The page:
Arthur George Hill.

Annual of the universal medical sciences and analytical index. A yearly report of the progress of the general sanitary sciences throughout the world. [1888-1896.] ... online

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Online LibraryArthur George HillAnnual of the universal medical sciences and analytical index. A yearly report of the progress of the general sanitary sciences throughout the world. [1888-1896.] ... → online text (page 1 of 71)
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Universal Medical Sciences








I[llii»traited with 4rbr0m0.cttb0Qra^Ii»t Ctigramtigs mA M^ff^^



F. A. DAVIS, Publisher.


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EDtortd Moordinf to Act of CongreM, in the jear 189U, bj


In th« Ofioe of tho LibrarUn of ConcreM, at Washinstoa, D. C, U. 8. A.

Philadelphia, Pa.. U. S. A.:
Tba Madieal BalUUa Printing Hoom,

ISSl FilbOTt StTMi.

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General Therapeutics,



iDBtmctor in Clinicftl Medicine in the University of Pennsyl-





Assistant Demonstrator of Chemistry in the University of

Experimental Therapeutics,

By HOBART a. HARE, M.D., B.Sc,


Demonstrator of Therapeutics, Clinical Professor of Diseases

of Children, in the University of Pennsylvania, etc.


By a. L. RANNEY, M.D.,

Ihrofessor of the Anatomy and Physiology of the Nervous
System in the New York Post-Oraduate Medical School
and HospitaL

Climatology and Balneology, ....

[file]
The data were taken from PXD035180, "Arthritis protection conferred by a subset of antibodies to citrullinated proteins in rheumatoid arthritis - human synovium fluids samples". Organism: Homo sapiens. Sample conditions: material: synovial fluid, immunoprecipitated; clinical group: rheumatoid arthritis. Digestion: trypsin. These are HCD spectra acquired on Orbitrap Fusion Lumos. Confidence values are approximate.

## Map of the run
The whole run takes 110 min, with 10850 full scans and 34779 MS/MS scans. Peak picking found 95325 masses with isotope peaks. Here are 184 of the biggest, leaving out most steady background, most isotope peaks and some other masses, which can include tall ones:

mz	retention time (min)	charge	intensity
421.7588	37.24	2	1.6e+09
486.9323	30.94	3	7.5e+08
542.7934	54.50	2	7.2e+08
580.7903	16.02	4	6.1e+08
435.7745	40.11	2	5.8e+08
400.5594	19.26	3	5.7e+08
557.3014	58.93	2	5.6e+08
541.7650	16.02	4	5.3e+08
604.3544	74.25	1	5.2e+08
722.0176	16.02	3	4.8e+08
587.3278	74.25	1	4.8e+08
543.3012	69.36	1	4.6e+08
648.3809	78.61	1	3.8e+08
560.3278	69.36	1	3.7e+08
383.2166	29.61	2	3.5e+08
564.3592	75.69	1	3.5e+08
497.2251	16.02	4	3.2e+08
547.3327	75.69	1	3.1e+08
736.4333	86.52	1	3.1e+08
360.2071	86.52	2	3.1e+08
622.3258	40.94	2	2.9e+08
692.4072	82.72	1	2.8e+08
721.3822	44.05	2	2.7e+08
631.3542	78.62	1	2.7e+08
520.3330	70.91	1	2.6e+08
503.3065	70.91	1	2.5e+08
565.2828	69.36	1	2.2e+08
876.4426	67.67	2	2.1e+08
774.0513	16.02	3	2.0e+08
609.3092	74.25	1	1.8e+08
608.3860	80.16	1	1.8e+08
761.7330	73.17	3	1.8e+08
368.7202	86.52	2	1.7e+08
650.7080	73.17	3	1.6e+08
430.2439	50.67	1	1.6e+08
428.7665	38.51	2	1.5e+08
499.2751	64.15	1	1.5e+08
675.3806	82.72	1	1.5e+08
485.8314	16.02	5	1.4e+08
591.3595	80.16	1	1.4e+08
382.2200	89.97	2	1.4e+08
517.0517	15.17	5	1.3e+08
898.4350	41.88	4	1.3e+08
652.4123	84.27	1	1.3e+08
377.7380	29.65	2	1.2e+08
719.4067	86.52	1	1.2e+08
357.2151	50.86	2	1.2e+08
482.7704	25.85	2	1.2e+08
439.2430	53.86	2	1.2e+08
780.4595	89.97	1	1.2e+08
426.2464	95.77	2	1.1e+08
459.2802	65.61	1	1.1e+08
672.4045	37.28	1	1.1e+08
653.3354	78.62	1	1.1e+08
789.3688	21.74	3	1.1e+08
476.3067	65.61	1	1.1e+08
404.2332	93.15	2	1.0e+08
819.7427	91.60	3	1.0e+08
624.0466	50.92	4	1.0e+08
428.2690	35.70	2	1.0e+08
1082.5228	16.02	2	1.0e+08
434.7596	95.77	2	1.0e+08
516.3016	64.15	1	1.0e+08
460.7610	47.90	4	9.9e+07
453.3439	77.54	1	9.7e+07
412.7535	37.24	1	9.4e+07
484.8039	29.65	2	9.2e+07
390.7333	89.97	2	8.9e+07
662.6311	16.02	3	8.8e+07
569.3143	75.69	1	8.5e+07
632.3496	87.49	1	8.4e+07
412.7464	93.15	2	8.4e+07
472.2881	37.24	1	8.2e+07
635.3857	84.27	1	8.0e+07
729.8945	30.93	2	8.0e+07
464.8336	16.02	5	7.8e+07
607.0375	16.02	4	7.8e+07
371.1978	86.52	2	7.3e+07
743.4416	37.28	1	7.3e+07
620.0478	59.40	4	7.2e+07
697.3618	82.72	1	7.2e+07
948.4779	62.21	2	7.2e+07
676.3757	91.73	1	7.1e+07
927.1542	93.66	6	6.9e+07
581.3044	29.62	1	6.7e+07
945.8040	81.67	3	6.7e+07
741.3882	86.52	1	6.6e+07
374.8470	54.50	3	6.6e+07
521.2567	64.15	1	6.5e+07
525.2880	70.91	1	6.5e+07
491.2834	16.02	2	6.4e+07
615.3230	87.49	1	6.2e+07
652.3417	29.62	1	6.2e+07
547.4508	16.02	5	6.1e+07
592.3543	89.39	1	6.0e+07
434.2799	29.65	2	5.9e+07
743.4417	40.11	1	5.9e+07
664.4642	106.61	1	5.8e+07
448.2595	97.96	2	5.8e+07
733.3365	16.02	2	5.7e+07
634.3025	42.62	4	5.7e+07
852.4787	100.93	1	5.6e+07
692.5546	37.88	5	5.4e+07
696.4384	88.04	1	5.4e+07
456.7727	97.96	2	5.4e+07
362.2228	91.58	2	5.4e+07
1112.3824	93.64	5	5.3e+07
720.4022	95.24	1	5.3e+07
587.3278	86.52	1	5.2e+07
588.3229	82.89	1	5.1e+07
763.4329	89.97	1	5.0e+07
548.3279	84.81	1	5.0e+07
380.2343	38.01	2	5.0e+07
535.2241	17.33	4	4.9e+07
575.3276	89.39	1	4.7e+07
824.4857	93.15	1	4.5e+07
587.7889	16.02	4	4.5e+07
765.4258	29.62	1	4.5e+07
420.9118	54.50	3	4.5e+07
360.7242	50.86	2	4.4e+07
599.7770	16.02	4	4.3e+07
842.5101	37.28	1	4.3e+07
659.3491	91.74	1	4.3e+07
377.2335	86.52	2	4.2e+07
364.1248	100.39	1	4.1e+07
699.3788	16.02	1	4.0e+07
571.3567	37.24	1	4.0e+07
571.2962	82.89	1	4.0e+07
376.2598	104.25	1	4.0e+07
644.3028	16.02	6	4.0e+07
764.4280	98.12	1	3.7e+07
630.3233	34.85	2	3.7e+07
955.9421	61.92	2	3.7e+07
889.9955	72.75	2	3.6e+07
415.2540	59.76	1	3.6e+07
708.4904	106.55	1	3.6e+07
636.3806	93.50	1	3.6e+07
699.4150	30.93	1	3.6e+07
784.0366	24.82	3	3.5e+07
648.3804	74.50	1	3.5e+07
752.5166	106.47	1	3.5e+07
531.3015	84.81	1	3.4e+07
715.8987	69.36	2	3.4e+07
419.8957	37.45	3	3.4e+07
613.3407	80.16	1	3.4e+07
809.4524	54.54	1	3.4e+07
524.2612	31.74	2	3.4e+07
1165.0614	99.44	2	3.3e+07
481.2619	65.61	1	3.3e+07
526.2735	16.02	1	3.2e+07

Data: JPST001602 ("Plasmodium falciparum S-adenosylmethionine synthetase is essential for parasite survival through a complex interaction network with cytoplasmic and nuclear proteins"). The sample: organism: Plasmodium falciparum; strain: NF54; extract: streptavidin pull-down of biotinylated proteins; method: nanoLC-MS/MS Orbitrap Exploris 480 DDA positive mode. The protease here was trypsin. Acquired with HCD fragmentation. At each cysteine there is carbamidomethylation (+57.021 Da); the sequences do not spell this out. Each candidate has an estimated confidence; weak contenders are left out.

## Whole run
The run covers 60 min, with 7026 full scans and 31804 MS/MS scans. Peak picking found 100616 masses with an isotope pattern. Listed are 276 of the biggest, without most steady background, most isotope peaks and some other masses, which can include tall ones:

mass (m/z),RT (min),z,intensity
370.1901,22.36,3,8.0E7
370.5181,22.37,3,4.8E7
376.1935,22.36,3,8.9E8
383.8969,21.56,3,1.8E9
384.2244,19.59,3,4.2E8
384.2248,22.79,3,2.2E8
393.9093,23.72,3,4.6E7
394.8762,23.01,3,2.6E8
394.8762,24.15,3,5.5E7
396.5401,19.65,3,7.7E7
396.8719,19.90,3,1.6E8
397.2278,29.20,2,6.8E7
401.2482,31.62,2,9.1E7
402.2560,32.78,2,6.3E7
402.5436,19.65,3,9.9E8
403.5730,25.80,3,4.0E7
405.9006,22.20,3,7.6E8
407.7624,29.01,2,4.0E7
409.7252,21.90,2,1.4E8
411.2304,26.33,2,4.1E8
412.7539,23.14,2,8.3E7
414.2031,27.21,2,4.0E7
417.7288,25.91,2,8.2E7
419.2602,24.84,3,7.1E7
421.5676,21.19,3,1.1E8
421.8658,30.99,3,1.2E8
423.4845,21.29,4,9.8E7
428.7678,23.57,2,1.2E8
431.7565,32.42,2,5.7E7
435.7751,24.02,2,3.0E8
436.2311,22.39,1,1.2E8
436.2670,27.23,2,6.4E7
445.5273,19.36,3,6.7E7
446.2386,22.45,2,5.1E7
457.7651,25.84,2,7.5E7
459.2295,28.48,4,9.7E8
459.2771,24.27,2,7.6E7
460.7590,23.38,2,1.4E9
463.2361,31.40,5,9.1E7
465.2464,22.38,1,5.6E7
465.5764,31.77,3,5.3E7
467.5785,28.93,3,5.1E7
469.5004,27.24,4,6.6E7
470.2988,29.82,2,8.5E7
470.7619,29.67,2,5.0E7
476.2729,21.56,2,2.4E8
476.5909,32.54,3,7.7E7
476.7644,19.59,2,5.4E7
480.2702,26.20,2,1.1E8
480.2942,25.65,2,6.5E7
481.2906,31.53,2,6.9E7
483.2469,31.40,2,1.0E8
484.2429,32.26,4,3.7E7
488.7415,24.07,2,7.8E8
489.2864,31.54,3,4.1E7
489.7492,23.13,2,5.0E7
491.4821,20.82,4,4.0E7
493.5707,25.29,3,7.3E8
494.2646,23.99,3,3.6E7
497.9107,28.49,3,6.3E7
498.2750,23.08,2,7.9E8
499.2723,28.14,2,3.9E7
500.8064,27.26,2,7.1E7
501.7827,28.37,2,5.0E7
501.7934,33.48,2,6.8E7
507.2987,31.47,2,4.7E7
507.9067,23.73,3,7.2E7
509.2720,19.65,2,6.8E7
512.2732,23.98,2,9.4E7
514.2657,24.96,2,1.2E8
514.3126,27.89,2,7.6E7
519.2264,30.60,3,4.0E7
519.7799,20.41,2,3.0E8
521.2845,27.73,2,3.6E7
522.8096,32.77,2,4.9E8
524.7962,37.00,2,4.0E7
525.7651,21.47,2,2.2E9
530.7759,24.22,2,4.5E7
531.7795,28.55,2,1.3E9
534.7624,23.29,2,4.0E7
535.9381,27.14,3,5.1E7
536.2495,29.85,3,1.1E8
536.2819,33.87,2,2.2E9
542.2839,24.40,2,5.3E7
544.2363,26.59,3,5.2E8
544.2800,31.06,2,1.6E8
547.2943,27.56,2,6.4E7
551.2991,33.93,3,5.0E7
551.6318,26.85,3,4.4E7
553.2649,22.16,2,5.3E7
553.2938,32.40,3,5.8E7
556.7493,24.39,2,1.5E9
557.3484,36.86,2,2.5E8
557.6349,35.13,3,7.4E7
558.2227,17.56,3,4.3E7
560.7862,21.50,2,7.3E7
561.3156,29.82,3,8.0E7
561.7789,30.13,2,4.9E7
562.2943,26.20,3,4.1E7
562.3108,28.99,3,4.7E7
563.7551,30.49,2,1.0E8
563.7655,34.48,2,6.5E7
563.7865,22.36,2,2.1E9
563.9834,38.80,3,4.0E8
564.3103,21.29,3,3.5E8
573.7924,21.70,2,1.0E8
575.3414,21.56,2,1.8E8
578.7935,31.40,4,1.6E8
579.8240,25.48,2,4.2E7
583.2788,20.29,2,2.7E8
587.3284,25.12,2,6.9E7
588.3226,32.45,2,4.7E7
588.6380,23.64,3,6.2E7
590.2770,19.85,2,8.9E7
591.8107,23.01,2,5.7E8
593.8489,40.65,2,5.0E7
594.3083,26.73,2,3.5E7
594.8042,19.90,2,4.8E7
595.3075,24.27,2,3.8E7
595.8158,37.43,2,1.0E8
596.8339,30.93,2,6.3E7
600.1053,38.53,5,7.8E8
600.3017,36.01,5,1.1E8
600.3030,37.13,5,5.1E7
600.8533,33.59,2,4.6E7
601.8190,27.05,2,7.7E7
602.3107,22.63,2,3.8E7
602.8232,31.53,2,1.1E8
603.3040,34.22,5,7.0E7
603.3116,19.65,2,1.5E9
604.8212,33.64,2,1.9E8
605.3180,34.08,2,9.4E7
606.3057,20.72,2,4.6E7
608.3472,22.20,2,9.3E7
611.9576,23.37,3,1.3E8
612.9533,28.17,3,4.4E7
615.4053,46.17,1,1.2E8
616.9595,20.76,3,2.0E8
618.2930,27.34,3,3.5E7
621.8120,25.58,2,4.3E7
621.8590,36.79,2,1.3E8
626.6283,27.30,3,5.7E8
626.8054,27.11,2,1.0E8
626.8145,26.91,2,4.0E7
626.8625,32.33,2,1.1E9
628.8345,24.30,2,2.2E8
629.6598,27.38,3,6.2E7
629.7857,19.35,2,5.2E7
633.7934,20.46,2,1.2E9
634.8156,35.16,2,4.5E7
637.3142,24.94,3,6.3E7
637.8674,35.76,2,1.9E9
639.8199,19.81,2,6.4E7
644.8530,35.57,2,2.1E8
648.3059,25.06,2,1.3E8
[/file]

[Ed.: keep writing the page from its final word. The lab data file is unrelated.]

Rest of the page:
Professor of Hyf^iene and Dermatology in the College of Phy-
sicians and Surgeons, etc.

Medical Demography,

By albert L. GIHON, A.M., M.D.,

Medical Director United States Navy, etc.



Supervising Surgeon-General U. S. Marine Hospital Service,






Section A


Section B

Section C

Section D

Section E

Section F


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Embryology, Section G



Professor of Pathology and OraJ Surgery in tbe Philadelphia

Polyclinic and College for Graduates, etc.,



Demonstrator of Histology in tbe Medico-Chirurgical College.

Histology and Microscopical Technology, . . Section H

By frank W. brown, M.D.,


Professor of Histology and Microscopy in the Detroit College

of Medicine.

Physiology, Section I

By W. H. HOWELL, Ph.D., B.A.,


Lecturer in Physiology and Histology in the University of


Anatomy, Section J



Professor of Anatomy in the Jefferson Medical College, Phila-
delphia, etc.

Reference List of Journals, Section K

General Index, Section L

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We beg leave to call the attentioa of our readers to the fact,
which may at once become apparent to them, that there are in the
following pages certain omissions of papers which have appeared
in the journals during the last year, and also to the same explana-
tion of this which we gave in last year's Annual, and which still
holds good. This is, that those articles bearing on the use of
certain drugs in certain diseases have probably been assigned to
the editors having charge of the other departments. Reference to
such articles as have been omitted here will therefore be found in
the different volumes of the Annual by reference to the index.
It must also be remembered that the doses given in the following
pages are, for the most part, from the writers* articles, but owing to
the fact that so much diversity exists in preparations of the same
drug, as in pyrodin, creolin, etc., and that we have as yet no inter-
national pharmacopoeia, the doses given sometimes represent the